2. Co-development and iterative review - messages were co-created and iterative reviews were conducted to produce a provisional set of messages to test. The draft messages went through 3 rounds of review with CSA Working Group members and ABC representatives until a set of agreed messages was finalised.
  3. Testing and finalising - messages were tested through focus groups with members of the public and a review with the CSA Working Group to refine the messages based on feedback to produce the final set of announcements.

Mr Hession said, 'this process has given me a much greater understanding of the thought processes that people might go through when they are making potentially risky decisions. This led to the development of messages that can be broadcast at times where people will be making these decisions. Messages were informed by research to better argue against the temptation or motivation that people might have to make risky choices. It’s been a great experience’.

Floodwaters cover Rosalie Village, Brisbane, Queensland.
Image: Angus Veitch (CC BY-NC 2.0)

At the end of the project, a set of 26 flood community service announcements was approved, including messages that can be used in all phases of floods and storms in the context of escalating and rolling emergency broadcasts on ABC local radio.

Associate Professor Melanie Taylor said, ‘This project enabled me to use our research findings and combine them with the expertise of a great team of emergency communicators to produce messages that resonate with the public. This will hopefully lead to greater public safety in floods and storms.

‘As a researcher, it has been a great experience to work with such an engaged set of stakeholders and end-users to translate research findings into outputs that will help protect communities. It was really exciting to hear our messages produced professionally and slotted into the ABC Emergency intro - and outro - wording; ready for use,’ she said.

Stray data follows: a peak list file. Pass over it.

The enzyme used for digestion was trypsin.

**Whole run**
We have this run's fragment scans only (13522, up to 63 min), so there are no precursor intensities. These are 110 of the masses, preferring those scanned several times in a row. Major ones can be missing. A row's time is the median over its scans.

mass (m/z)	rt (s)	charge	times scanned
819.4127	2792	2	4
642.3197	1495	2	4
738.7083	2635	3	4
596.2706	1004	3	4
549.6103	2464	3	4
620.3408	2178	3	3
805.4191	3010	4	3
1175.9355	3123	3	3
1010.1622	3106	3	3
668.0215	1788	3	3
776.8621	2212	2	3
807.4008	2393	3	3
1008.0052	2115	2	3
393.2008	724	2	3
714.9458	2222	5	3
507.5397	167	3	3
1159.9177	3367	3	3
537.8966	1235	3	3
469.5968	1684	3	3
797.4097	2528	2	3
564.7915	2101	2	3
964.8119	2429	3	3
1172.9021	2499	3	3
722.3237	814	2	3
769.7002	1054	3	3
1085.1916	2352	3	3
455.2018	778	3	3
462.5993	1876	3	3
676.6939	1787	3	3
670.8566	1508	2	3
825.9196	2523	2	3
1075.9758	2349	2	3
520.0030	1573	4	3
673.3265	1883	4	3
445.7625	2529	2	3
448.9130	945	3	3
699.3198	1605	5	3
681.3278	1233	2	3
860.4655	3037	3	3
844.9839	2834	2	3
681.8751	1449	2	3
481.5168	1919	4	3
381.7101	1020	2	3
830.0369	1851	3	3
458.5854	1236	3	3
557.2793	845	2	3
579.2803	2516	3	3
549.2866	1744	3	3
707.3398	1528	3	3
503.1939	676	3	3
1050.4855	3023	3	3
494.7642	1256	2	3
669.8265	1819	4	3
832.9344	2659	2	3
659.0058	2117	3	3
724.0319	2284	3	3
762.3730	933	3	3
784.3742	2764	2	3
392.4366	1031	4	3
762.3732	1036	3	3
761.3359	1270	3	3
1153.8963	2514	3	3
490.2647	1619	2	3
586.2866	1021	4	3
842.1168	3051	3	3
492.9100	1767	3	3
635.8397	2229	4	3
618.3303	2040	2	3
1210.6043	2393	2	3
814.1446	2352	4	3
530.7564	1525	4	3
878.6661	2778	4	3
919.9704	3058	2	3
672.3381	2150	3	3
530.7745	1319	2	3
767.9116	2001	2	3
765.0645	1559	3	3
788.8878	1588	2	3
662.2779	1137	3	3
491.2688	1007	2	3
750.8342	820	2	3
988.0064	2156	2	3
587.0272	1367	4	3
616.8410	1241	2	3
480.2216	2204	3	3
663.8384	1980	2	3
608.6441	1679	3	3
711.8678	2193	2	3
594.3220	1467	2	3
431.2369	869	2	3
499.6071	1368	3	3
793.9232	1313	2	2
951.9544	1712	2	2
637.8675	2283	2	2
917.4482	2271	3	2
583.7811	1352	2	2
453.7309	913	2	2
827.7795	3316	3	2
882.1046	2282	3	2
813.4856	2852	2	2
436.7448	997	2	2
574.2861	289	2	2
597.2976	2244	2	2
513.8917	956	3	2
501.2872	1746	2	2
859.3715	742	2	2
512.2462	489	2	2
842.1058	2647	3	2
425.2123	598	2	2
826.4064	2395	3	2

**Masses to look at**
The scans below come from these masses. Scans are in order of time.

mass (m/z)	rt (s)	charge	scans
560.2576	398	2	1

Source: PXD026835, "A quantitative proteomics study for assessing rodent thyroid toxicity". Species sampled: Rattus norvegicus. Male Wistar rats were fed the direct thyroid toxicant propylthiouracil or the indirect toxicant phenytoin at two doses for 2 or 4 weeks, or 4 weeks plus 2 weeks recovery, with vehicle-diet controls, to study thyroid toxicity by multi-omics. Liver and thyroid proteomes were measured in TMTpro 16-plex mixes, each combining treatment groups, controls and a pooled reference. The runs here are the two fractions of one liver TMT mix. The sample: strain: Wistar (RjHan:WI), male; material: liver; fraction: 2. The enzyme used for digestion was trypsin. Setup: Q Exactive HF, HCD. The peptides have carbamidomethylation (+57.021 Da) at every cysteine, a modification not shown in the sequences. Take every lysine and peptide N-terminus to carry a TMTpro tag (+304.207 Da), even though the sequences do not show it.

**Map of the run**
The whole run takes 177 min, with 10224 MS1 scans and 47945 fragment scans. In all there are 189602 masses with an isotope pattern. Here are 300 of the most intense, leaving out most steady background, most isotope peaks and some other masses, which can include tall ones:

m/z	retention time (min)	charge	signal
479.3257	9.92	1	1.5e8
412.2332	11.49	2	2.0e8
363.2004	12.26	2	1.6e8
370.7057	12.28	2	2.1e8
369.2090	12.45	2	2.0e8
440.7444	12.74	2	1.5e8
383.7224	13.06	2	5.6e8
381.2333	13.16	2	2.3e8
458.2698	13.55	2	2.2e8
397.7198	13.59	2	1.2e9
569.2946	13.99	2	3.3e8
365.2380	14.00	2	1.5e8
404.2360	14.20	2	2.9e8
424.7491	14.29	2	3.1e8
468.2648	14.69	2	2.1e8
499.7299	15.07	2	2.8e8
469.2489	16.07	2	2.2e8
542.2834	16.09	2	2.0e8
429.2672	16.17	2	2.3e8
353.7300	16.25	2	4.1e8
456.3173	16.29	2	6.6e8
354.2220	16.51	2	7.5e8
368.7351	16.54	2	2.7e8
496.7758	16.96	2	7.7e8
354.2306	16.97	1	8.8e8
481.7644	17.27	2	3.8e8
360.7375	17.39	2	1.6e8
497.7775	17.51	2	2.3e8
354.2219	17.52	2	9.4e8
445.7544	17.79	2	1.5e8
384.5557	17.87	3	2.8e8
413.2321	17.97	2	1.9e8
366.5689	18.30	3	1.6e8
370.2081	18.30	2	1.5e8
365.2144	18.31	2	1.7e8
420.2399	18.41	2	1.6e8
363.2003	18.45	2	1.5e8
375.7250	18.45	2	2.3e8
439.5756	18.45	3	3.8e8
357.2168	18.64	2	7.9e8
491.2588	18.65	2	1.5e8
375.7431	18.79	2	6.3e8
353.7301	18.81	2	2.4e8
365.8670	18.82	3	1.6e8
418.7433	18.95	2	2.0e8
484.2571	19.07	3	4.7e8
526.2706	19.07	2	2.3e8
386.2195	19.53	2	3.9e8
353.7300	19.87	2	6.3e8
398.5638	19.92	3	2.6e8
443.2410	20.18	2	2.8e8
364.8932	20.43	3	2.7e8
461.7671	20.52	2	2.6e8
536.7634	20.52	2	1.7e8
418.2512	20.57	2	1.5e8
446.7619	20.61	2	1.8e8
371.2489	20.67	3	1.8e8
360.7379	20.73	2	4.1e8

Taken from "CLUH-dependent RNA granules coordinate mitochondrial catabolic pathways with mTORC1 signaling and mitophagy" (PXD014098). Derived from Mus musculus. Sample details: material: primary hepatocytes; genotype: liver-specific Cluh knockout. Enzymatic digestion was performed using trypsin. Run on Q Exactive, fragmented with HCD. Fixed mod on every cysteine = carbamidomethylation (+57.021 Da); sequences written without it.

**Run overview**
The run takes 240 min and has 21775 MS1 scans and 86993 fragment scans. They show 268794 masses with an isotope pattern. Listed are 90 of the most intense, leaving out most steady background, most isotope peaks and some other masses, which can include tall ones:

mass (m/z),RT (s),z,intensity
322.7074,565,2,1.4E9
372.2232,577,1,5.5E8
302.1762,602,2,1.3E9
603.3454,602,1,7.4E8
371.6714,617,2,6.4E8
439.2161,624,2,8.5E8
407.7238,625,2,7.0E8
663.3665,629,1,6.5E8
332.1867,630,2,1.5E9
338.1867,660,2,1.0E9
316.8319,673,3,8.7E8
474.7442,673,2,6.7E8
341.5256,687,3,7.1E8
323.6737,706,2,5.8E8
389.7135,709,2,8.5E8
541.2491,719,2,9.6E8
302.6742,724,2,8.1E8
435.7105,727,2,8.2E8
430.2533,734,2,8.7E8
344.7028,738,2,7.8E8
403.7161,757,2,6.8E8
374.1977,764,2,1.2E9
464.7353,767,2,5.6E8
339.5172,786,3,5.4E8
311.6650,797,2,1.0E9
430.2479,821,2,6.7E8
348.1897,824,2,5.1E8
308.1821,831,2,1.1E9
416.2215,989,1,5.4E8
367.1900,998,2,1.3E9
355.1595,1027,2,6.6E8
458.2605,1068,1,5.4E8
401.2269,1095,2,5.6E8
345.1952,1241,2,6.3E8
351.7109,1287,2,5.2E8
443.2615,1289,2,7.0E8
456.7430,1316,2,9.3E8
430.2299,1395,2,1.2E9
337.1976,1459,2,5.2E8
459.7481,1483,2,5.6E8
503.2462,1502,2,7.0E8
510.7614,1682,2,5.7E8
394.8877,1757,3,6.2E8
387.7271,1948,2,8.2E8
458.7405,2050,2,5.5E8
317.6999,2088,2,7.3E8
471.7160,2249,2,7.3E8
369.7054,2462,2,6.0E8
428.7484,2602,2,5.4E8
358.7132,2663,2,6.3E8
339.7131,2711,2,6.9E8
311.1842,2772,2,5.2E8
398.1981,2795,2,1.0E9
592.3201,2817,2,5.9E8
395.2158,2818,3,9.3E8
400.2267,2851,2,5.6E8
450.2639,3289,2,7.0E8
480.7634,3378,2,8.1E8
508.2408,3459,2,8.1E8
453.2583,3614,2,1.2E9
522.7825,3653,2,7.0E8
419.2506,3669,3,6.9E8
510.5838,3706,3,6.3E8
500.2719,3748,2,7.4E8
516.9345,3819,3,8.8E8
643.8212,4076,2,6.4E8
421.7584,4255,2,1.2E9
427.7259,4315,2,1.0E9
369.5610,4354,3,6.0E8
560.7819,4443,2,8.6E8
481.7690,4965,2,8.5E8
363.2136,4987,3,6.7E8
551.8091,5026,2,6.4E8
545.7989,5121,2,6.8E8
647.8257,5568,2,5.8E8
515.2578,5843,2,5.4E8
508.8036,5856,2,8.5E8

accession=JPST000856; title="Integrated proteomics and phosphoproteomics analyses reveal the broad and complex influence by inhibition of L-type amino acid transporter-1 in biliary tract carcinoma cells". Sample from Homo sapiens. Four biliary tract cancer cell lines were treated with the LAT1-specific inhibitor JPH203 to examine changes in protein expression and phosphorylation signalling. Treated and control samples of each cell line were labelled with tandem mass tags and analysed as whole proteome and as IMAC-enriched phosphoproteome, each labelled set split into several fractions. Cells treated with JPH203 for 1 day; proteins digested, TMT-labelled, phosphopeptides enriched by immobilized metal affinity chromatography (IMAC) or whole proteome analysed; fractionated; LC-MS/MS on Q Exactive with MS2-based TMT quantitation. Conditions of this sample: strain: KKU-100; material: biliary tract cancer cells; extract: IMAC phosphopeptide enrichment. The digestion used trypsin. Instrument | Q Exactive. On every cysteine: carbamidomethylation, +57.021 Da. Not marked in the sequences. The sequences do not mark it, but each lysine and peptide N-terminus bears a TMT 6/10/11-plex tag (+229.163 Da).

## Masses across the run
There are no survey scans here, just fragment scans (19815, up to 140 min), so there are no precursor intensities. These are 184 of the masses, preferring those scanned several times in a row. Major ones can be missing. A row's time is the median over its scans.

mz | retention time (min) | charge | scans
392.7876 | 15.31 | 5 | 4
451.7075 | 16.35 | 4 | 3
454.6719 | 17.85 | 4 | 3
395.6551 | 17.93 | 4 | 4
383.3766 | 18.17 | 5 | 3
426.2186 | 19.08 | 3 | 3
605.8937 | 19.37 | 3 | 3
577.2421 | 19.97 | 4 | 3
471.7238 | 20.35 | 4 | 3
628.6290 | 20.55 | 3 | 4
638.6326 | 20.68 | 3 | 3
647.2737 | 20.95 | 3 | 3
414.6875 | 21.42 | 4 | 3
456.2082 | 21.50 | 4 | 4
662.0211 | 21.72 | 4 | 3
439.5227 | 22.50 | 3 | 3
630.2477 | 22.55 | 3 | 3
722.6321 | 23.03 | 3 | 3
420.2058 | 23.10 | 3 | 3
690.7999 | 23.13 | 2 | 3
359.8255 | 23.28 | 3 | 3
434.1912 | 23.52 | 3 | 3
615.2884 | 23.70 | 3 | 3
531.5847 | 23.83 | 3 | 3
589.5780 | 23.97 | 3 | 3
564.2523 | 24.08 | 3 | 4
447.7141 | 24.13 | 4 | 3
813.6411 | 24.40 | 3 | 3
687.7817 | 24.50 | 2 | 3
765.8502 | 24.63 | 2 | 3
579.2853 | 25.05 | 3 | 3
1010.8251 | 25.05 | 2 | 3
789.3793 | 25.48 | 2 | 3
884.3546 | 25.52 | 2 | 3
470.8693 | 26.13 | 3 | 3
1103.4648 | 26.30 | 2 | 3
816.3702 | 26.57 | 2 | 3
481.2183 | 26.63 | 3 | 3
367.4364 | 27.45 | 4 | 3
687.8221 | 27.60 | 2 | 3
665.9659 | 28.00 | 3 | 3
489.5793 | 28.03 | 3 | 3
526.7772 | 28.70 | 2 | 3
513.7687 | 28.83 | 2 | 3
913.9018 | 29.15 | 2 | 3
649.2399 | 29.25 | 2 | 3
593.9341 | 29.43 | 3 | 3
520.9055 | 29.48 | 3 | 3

Six community service announcements relate to risks and contexts associated with driving through flood water and 4 relate to playing in floodwater. These are the behaviours most associated with flood fatalities. A further 4 relate to animal ownership and 4 provide information about the meanings or nature of warnings and alerts. The remainder cover topics around home preparation, safety considerations when cleaning up after flooding, information about what to do if you are trapped by rising floodwater or are considering staying when advised to leave, and messages about flash flooding and the implications of flooding upstream.

The suite of messages has been recorded by the ABC and distributed to ABC Radio teams around Australia. They are being used by the ABC’s local on-air teams when appropriate.

Information about the development of the community service announcements is in the Development of a national set of Community Service Announcements for Flood Risk2 and the final report.3

The Bushfire and Natural Hazards CRC Research into practice brief series provides concise summaries of the research findings.4



1. AFAC National community safety announcements for flood risk communication. At:

2. Development of a national set of Community Service Announcements for flood risk. At:

3. Development of a national set of Community Service Announcements for flood risk Final Report. At:

4. Research into practice brief series. At: